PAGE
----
Ask anyone who sits behind a desk for hours at a time and they'll tell you that proper posture is key to staying comfortable. That's why good office ergonomics–aka precise desk posture, correct chair height, and convenient keyboard access–are crucial to getting through the workday.
To help you (and your joints) stay comfortable at your workstation, we put together a cheat sheet on how to correctly position yourself and your desk accessories. Read ahead for a foolproof guide to proper office ergonomics—your back and neck can thank us later.
Choosing the Right Desk Chair Height
According to the good folks at the Mayo Clinic, for proper desk posture, the height of your chair should be adjusted so that your knees are level with your hips. Here's how to do it:
- Pick a comfortable chair that supports your spinal curves.
- Adjust the height of your chair so that your thighs are parallel to the floor and your feet rest flat on the ground.
- Make sure your armrests are adjusted so that your arms rest nicely and your shoulders feel relaxed.
- Use a footrest if your feet dangle.
Proper Keyboard and Mouse Positioning
Much like the height of your chair, the placement of your mouse and keyboard can make or break your workspace comfort. To score proper keyboard posture, it's vital that your wrists remain straight throughout the day and your hands at (or below) elbow level. Here's how the department of Ergonomics at UCLA says to position both at the office:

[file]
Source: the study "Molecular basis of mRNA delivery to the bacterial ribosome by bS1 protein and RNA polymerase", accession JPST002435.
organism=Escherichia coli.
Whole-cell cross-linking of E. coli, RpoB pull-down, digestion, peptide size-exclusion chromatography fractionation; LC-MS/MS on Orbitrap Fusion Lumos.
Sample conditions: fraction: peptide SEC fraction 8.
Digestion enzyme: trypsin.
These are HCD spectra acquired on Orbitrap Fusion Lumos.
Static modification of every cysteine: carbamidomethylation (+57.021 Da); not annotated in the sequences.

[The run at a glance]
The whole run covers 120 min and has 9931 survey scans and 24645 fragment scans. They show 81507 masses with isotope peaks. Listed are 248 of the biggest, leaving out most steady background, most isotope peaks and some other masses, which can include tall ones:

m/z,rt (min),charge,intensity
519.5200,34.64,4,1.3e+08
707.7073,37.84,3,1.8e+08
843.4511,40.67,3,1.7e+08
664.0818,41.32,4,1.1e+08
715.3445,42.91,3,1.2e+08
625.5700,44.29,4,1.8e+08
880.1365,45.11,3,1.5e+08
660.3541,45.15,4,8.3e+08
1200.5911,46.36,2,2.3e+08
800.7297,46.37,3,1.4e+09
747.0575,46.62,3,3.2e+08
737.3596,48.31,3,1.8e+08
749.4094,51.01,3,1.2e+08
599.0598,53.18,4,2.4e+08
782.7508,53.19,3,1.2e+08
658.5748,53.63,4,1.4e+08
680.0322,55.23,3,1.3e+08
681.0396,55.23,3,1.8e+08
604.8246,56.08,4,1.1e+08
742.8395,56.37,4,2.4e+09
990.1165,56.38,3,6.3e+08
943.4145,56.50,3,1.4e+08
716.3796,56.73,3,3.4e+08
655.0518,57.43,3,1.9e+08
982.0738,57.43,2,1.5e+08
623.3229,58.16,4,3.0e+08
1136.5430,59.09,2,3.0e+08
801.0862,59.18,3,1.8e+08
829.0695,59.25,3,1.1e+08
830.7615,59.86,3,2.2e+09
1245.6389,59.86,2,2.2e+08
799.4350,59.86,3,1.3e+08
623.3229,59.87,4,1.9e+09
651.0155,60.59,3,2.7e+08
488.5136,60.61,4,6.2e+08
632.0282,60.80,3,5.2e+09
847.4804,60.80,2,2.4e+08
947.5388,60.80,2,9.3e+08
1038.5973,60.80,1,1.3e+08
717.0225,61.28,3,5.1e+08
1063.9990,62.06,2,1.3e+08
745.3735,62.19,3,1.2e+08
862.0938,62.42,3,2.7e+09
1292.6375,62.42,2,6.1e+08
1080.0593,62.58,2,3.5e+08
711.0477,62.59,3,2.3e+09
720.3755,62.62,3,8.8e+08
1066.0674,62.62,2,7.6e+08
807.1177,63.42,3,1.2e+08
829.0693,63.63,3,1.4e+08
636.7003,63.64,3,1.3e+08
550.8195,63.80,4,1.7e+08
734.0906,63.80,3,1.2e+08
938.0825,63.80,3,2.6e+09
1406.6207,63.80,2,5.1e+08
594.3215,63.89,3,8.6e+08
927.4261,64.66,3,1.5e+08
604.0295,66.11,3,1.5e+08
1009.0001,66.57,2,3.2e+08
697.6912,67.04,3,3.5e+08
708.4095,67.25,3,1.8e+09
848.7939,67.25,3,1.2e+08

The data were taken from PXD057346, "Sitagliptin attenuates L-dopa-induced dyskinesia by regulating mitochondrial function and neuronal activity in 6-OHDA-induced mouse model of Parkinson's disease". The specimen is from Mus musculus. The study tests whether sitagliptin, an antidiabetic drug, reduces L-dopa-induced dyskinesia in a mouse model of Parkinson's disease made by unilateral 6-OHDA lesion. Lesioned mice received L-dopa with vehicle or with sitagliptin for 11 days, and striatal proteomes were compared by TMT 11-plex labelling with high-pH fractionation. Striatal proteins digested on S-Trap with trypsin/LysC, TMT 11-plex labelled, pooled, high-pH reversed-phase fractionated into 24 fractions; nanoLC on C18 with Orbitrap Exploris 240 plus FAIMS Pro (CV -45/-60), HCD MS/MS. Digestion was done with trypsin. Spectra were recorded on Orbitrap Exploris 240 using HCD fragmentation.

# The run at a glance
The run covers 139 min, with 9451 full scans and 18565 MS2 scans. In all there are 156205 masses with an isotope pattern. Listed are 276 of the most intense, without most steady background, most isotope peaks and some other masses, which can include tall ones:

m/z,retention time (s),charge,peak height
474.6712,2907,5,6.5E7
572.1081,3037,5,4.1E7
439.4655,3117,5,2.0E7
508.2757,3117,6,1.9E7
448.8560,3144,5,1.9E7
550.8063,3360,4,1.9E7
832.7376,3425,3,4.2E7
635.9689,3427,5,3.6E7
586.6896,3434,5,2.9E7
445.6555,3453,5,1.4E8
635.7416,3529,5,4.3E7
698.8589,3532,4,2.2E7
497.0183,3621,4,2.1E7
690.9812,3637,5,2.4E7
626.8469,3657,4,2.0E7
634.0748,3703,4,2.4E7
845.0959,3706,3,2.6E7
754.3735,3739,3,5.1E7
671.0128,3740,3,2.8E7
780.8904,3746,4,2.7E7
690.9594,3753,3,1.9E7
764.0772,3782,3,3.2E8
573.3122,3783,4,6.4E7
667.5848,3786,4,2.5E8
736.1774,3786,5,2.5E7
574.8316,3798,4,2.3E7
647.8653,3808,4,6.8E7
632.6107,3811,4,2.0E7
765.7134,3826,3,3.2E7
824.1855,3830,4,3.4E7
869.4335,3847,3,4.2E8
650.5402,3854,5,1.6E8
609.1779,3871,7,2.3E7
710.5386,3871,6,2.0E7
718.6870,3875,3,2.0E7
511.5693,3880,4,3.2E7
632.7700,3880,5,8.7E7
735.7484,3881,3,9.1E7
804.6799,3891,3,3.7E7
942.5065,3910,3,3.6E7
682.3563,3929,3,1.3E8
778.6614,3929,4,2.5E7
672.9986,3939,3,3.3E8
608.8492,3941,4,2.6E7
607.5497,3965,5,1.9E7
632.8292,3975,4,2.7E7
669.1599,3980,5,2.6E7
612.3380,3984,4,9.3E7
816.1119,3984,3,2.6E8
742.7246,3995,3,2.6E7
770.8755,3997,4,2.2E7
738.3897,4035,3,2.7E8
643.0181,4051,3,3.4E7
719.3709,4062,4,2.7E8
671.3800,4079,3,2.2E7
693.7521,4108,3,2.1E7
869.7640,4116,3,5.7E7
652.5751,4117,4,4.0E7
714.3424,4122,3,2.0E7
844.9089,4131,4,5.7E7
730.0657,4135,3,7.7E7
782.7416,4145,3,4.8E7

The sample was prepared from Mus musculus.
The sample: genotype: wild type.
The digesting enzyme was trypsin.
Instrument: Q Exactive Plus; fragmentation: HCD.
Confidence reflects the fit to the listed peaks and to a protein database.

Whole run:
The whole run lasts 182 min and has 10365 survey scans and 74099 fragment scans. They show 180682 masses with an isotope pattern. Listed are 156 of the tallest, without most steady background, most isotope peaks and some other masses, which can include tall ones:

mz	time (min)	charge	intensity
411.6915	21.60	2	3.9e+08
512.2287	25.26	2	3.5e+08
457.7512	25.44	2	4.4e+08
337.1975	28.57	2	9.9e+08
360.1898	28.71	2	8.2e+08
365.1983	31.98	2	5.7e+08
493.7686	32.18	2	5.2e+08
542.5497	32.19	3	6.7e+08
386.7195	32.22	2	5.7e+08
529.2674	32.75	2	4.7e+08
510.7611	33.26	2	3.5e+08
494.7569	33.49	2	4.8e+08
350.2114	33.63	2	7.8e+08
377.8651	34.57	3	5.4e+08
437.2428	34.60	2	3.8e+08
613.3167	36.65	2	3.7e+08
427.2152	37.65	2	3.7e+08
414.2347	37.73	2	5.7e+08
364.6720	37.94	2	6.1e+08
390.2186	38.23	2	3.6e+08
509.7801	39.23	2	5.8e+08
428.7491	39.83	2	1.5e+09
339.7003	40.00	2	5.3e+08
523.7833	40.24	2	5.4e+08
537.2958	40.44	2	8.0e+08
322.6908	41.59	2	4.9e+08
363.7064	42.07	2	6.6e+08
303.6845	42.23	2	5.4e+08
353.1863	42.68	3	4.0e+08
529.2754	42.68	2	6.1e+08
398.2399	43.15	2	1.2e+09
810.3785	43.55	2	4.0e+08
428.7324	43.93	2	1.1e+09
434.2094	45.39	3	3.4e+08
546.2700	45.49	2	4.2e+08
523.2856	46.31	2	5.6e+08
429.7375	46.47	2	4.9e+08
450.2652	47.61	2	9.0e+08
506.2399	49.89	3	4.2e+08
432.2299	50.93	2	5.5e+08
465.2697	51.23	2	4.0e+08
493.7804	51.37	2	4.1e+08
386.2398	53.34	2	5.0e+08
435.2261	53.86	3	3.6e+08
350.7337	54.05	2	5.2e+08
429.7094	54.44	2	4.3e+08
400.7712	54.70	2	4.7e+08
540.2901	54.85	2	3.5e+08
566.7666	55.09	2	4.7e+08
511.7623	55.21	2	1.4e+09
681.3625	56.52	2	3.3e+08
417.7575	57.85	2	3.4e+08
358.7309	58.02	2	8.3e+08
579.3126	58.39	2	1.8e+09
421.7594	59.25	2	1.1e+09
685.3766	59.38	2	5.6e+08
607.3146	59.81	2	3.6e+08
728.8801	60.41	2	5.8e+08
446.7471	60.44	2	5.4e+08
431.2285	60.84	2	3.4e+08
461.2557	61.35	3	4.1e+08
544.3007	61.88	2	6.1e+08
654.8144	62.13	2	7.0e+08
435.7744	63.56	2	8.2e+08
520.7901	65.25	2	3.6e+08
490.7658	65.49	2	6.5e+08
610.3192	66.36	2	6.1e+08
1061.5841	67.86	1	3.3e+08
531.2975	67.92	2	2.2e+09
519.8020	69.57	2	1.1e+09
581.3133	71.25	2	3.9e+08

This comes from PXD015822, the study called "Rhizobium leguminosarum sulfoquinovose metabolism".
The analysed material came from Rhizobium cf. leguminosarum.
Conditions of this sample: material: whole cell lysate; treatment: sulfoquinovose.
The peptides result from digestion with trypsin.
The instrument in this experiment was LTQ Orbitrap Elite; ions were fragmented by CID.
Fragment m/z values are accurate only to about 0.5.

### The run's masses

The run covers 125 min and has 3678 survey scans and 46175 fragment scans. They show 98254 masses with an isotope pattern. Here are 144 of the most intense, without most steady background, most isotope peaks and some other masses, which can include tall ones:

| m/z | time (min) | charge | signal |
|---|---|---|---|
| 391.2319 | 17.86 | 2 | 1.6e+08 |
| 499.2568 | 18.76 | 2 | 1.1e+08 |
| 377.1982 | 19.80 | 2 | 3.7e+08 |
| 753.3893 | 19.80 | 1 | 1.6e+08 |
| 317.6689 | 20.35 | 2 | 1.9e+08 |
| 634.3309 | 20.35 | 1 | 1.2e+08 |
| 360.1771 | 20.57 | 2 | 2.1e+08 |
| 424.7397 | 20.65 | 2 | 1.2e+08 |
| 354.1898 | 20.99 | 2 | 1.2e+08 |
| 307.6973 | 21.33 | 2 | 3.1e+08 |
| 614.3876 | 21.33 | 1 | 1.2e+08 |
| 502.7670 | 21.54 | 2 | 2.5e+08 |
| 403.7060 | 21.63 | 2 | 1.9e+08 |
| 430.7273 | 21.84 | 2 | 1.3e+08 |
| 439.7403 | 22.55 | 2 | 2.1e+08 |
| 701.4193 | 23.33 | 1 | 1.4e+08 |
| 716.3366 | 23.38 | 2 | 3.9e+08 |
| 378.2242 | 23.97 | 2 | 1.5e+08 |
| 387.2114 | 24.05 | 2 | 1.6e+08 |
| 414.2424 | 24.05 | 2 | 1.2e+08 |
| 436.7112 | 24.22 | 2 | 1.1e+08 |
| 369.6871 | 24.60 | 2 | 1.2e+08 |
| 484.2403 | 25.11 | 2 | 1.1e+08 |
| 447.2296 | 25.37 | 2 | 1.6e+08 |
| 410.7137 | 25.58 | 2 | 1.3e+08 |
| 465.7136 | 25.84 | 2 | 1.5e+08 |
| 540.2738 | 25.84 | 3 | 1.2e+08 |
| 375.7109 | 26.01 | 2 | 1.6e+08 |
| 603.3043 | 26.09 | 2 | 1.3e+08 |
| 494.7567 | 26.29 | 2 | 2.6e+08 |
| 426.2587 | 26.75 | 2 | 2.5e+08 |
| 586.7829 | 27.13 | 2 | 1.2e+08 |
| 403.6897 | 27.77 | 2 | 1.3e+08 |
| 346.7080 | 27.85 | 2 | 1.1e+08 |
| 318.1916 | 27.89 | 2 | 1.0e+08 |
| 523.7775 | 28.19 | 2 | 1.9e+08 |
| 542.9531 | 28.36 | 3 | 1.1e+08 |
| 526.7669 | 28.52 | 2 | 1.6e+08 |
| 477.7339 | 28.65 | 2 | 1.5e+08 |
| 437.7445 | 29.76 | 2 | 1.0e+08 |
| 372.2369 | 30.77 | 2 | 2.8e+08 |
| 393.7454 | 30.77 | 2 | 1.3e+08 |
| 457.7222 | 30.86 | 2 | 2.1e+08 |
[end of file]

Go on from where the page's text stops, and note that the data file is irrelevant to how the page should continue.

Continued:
- Pull up close to your keyboard and position it directly in front of your body.
- Determine what section of the board you use most frequently, and readjust the keyboard so that section is centered with your body.
- Adjust the keyboard height so that your shoulders are relaxed, your elbows are in a slightly open position (about a 90-degree to 100-degree angle), and your wrists and hands are straight.
- Place the mouse as close as possible to the keyboard.
The Right Computer Monitor Placement
As a rule of thumb, your monitor should always be at one arm's length away from your face. (Go ahead and stretch that arm out now, you know you want to). Here's how the Mayo Clinic says to position it for proper back and neck support:
- Place the monitor directly in front of you an arm's length away, with the top of the screen at or slightly below eye level.
- The monitor should sit directly behind your keyboard.
- Reduce glare (and subsequent eye strain) by carefully positioning the screen away from overhead lights.
Where to Put Your Go-To Desk Objects
In order to remain comfortable (and ergonomically sound) while at your workstation, UCLA says your go-to desk objects—think: the telephone, stapler, and printed documents—need to always stay close to your body to minimize reaching and overextending. Here are a few of their desk setup tips:
- Place your telephone within easy reach (telephone stands or arms can help).
- Use an in-line copy stand to position source documents directly in front of you while you're referring to them.
- Use a headset or speakerphone as often as possible to minimize wrist use.
- Stand up to reach anything that can't be comfortably reached while sitting.